The other lecture focused on VR solutions for phobic treatment. Johan Lundin, Joakim Blendulf and Hedda Nyman from Stockholm county council as well as my former KTH colleague (there have been a lot of those popping up during this week’s activities 🙂 ) Anders Lundström were the speakers. These were a part of a multi-disciplinary group which involved both psychologists, film makers and engineers. The speakers from Stockholm county council presented a pilot study in which they set out to investigate if VR can be as effective as standard cognitive behavioural therapi for treating agoraphobia. They prepared films (360 degrees) of several threatening situations involving large crowded places and let patients experience the scenes through VR glasses. A very interesting application of VR, which we also got the opportunity to test! I hope they will get promising results! The second part of the lecture, which was more of an exercise, was led by Anders Lundström. It was an ideation exercise where we should use PLEX cards to discuss gamification components in relation to our projects. 

The rest of the time this day was devoted to the projects which we started with yesterday. Today, we started off by finalizing the storyboard for our chosen solutions, whereafter we spent a few hours constructing paper prototypes. Towards the end of the prototyping session the ideas were evaluated by a person from another project group. The results from the evaluation should be used to make final adjustments. Our last project task was, of course to present our ideas with the help of our prototypes. All students had really done a great job with the projects and the presentations!

The organizers really did a great job as well with putting together interesting programs for lectures, project work and all sorts of activities in Dublin, Stockholm and Uppsala! After the presentations I was happy to find out that some of the students actually had initiated a new research community (on Slack) to which all participants were invited! There, we can share moments, information about interesting conferences and papers, etc. So, even though the summer school is officially over, I have a strong feeling this will not be the last blog post I write about activities involving summer school participants outside Uppsala University…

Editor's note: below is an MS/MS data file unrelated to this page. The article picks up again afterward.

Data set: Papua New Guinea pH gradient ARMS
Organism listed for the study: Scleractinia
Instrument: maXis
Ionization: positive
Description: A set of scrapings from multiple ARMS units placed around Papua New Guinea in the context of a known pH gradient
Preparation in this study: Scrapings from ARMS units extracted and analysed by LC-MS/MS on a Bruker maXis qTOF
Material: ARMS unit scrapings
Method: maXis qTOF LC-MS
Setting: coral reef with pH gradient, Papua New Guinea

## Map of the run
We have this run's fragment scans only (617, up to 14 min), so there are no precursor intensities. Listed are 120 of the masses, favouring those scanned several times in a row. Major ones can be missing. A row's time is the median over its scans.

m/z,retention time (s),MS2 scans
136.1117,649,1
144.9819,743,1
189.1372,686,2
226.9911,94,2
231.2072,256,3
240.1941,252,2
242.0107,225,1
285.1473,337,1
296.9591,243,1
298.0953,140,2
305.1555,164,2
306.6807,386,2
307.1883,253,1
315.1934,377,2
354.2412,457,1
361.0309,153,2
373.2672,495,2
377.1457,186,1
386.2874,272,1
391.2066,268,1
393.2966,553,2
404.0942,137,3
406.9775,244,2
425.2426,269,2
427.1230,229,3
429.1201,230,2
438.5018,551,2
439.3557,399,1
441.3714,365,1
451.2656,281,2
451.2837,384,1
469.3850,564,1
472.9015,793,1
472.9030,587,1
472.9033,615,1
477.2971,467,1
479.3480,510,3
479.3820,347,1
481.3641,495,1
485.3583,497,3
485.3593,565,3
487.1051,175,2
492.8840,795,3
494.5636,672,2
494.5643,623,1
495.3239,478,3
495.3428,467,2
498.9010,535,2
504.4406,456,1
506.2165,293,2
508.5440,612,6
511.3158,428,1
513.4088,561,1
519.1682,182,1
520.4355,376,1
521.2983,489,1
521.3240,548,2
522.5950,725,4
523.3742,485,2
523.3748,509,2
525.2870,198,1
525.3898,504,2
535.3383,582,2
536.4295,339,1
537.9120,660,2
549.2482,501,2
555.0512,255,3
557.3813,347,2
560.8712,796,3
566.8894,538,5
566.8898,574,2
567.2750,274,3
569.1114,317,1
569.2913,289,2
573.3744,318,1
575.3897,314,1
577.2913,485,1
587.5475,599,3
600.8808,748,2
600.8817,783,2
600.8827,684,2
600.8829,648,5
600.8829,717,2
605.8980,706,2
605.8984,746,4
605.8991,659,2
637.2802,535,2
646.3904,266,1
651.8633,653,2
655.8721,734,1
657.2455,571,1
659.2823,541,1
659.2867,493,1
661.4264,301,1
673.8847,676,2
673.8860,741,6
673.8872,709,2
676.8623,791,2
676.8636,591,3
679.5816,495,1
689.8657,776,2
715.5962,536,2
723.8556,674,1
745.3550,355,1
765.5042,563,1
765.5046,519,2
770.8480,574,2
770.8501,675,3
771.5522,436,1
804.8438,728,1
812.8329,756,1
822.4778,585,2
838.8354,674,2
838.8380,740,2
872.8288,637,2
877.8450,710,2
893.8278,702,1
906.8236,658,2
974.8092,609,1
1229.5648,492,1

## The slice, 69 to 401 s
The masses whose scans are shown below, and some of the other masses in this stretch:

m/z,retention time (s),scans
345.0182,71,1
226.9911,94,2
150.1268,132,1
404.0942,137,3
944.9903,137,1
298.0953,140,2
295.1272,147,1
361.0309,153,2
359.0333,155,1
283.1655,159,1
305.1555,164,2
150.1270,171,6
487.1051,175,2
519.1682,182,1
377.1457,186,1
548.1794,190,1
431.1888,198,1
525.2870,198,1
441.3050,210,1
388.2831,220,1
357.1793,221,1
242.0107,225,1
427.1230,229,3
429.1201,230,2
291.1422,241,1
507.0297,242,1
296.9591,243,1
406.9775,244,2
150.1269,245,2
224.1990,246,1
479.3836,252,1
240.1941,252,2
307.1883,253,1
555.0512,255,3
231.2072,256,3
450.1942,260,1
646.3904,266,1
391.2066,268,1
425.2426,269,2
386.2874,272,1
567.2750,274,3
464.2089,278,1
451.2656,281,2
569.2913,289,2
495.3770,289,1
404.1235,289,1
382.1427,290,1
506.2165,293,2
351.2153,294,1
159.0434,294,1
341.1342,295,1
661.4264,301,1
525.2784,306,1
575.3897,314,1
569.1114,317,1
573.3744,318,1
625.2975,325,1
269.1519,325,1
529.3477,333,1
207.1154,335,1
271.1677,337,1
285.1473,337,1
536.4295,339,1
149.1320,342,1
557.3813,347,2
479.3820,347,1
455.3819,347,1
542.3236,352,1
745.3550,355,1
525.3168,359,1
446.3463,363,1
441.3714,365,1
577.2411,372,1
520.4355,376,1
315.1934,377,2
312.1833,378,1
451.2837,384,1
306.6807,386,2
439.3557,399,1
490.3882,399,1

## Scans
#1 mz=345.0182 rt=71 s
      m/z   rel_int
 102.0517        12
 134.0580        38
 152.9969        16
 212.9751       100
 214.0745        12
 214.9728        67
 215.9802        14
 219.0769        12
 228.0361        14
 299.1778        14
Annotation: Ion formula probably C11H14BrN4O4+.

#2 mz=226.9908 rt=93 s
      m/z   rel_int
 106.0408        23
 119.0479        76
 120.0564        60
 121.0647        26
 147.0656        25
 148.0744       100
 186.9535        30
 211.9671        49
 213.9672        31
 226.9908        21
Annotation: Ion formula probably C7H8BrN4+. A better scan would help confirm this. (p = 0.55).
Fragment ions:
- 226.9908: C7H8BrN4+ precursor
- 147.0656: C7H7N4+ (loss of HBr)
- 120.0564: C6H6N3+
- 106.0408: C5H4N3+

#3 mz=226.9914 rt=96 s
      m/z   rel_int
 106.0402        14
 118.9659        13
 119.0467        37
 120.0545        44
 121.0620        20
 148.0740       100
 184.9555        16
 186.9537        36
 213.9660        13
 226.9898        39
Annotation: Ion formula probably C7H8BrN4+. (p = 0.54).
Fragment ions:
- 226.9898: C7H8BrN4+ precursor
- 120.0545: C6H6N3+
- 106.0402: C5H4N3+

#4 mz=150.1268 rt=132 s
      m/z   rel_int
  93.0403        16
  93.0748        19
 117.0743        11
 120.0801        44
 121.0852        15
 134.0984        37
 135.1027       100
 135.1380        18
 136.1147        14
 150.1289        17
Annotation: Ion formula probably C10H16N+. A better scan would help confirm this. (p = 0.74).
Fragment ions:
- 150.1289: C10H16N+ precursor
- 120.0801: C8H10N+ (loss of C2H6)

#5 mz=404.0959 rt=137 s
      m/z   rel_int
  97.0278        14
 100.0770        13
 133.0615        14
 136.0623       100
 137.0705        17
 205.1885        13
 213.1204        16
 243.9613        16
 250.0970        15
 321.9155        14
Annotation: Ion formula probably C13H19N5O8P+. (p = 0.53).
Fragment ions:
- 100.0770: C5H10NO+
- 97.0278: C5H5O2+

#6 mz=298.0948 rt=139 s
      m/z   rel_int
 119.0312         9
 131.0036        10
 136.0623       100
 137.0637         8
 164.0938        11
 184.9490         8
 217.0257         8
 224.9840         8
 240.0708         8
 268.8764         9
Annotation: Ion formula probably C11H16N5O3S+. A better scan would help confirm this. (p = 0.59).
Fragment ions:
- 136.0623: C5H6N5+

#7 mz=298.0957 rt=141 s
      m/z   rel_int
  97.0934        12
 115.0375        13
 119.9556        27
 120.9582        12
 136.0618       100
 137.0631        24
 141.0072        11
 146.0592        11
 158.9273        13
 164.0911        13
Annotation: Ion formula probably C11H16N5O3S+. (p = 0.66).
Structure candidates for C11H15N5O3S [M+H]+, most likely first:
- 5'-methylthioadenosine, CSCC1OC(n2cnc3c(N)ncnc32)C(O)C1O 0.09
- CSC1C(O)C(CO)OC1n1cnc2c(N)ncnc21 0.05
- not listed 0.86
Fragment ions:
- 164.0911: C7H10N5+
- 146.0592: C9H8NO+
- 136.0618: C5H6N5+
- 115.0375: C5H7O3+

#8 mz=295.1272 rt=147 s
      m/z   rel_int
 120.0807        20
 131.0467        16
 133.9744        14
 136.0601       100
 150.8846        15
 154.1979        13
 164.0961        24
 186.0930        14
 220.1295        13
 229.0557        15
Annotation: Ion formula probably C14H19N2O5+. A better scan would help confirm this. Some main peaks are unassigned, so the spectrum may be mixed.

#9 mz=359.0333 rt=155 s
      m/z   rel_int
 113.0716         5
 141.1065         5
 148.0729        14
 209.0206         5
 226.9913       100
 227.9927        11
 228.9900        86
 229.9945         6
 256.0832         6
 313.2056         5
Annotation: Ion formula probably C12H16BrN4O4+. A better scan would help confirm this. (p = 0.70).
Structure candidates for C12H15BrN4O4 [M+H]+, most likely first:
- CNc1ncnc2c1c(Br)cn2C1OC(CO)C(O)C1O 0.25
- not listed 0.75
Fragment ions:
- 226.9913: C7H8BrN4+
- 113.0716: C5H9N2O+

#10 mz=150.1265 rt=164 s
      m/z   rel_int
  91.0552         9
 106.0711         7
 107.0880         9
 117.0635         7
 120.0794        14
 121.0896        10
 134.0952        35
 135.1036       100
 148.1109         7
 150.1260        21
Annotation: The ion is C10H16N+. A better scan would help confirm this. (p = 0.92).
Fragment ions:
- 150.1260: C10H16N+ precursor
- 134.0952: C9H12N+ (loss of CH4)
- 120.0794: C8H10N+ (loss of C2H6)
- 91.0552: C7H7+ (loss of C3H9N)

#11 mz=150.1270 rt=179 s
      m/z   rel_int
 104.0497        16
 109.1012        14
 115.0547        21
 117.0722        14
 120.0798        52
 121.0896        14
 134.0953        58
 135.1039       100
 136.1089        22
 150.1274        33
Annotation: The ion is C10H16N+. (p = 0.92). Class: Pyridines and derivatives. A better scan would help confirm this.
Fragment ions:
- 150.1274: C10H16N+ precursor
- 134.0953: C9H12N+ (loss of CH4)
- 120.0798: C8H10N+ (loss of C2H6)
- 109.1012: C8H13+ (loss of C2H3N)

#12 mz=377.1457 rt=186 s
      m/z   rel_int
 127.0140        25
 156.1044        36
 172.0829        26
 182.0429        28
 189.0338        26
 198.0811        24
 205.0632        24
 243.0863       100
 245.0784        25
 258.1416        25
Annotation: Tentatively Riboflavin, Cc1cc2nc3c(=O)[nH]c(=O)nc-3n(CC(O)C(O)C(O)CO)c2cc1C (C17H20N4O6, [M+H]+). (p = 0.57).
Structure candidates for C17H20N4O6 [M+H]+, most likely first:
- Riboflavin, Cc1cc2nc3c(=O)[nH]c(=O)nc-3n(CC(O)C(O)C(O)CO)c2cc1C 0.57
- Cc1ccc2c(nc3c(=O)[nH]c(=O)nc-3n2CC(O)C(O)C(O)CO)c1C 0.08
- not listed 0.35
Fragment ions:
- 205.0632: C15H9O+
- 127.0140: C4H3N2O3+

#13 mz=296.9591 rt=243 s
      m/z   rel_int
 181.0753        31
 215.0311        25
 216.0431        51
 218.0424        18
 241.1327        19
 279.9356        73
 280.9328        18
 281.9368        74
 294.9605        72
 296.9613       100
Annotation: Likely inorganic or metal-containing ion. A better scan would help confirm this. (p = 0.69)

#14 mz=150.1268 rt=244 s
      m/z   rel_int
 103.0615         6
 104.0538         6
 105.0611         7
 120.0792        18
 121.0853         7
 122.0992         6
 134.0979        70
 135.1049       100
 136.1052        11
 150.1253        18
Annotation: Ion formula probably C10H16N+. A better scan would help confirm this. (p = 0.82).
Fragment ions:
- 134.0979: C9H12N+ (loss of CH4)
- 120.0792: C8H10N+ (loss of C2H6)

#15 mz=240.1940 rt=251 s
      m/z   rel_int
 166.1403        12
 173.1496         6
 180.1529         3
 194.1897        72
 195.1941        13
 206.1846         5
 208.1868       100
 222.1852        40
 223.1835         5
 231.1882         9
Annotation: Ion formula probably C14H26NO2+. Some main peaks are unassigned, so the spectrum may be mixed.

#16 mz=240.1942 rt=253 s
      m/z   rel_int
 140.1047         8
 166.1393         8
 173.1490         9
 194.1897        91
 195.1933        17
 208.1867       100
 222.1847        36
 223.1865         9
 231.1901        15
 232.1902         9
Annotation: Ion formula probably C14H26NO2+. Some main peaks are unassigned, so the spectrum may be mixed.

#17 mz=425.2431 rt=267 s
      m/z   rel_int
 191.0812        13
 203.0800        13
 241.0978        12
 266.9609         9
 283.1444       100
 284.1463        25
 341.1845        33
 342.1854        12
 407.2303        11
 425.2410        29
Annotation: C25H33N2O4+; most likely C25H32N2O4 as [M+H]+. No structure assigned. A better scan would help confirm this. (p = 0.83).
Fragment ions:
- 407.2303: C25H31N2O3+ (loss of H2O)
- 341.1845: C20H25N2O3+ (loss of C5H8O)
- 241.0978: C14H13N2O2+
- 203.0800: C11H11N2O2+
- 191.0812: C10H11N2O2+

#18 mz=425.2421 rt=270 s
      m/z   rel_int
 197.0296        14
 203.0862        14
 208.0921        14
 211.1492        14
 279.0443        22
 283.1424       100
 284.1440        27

design · eHealth · Summer school

EHealth summer school in Stockholm, day 4!

This day of the eHealth summer school contained two lectures and several hours of project work – this was the most project focused day so far. Once again it was a very rewarding day. 

Kristina Höök, an interaction design professor from the department Media Technology and Interaction design where I worked earlier, started off the day by talking about soma design. In the picture above you can see her “Soma design manifesto” which will be discussed in her upcoming book on interaction design. Her talk was very inspiring and focused a lot on movement and how we can design with movement in mind. Several examples of design koncepts based on movement were brought up to discussion and fact is that I have tried some of them at KTH during an open house session a few years ago. One example was a design solution with a lamp which light intensity varied with your breathing – it really made it possible to experience breathing in a different way. Another example was a device you laid down, which generated heat based on pressure. The common theme of all examples was that the developed products give an awareness of the body and how it moves. The lecture also contained a practical exercise in which we should sit down relaxed and focus on the state of different body parts as well as the relation between them. This was a very interesting experience especially when it came to thinking about what mechanisms we use when we start and stop breathing. We can do this in soo many ways, but we hardly ever think about it. It became clear that we are different. Most of us are not really symmetrical, especially not if we experience some kind of pain, and we should design with this in mind. After this lecture I’m really curious about that book!  🙂

The other lecture was held by Elina Eriksson, who is also a former colleague, and from the same department as Kristina. Elina focused on ICT and sustainability and her talk was also very engaging. She started out with a very important and serious subject: what is the state of our planet and where are we going (my own interpretation, not a quote)? We definitely have a problem today – the emissions (especially carbon dioxide) are increasing which in turn causes all sorts of highly problematic chain reactions. We also have a problem with resources – e.g. just recently we passed the world overshoot day and it’s not even autumn yet! This is an important topic to really think hard about, but I will not delve deeper into it here. In the other part of her talk she focused more on sustainable development and gave several intereresting examples. It was especially pointed out that the whole life cycle is of importance – not just the usage of a product. We need to consider how and with which resources products are manufactured. The issues in the production or in waste handling might cost much more, in terms of effect on environment, than the actual usage. This is of course problematic when it comes to computers and phones which are often thrown out way before they actually stop functioning (sometimes due to incompatible new software). The lecture also contained group discussions about e.g. development goals which we were adressing and goals that were conflicting. Those who are interested in this topic (should be everyone!) may also be interested in this earlier blog post about a recent talk by Ulf Danielsson (professor from Uppsala University) about the fragile system we are all part of.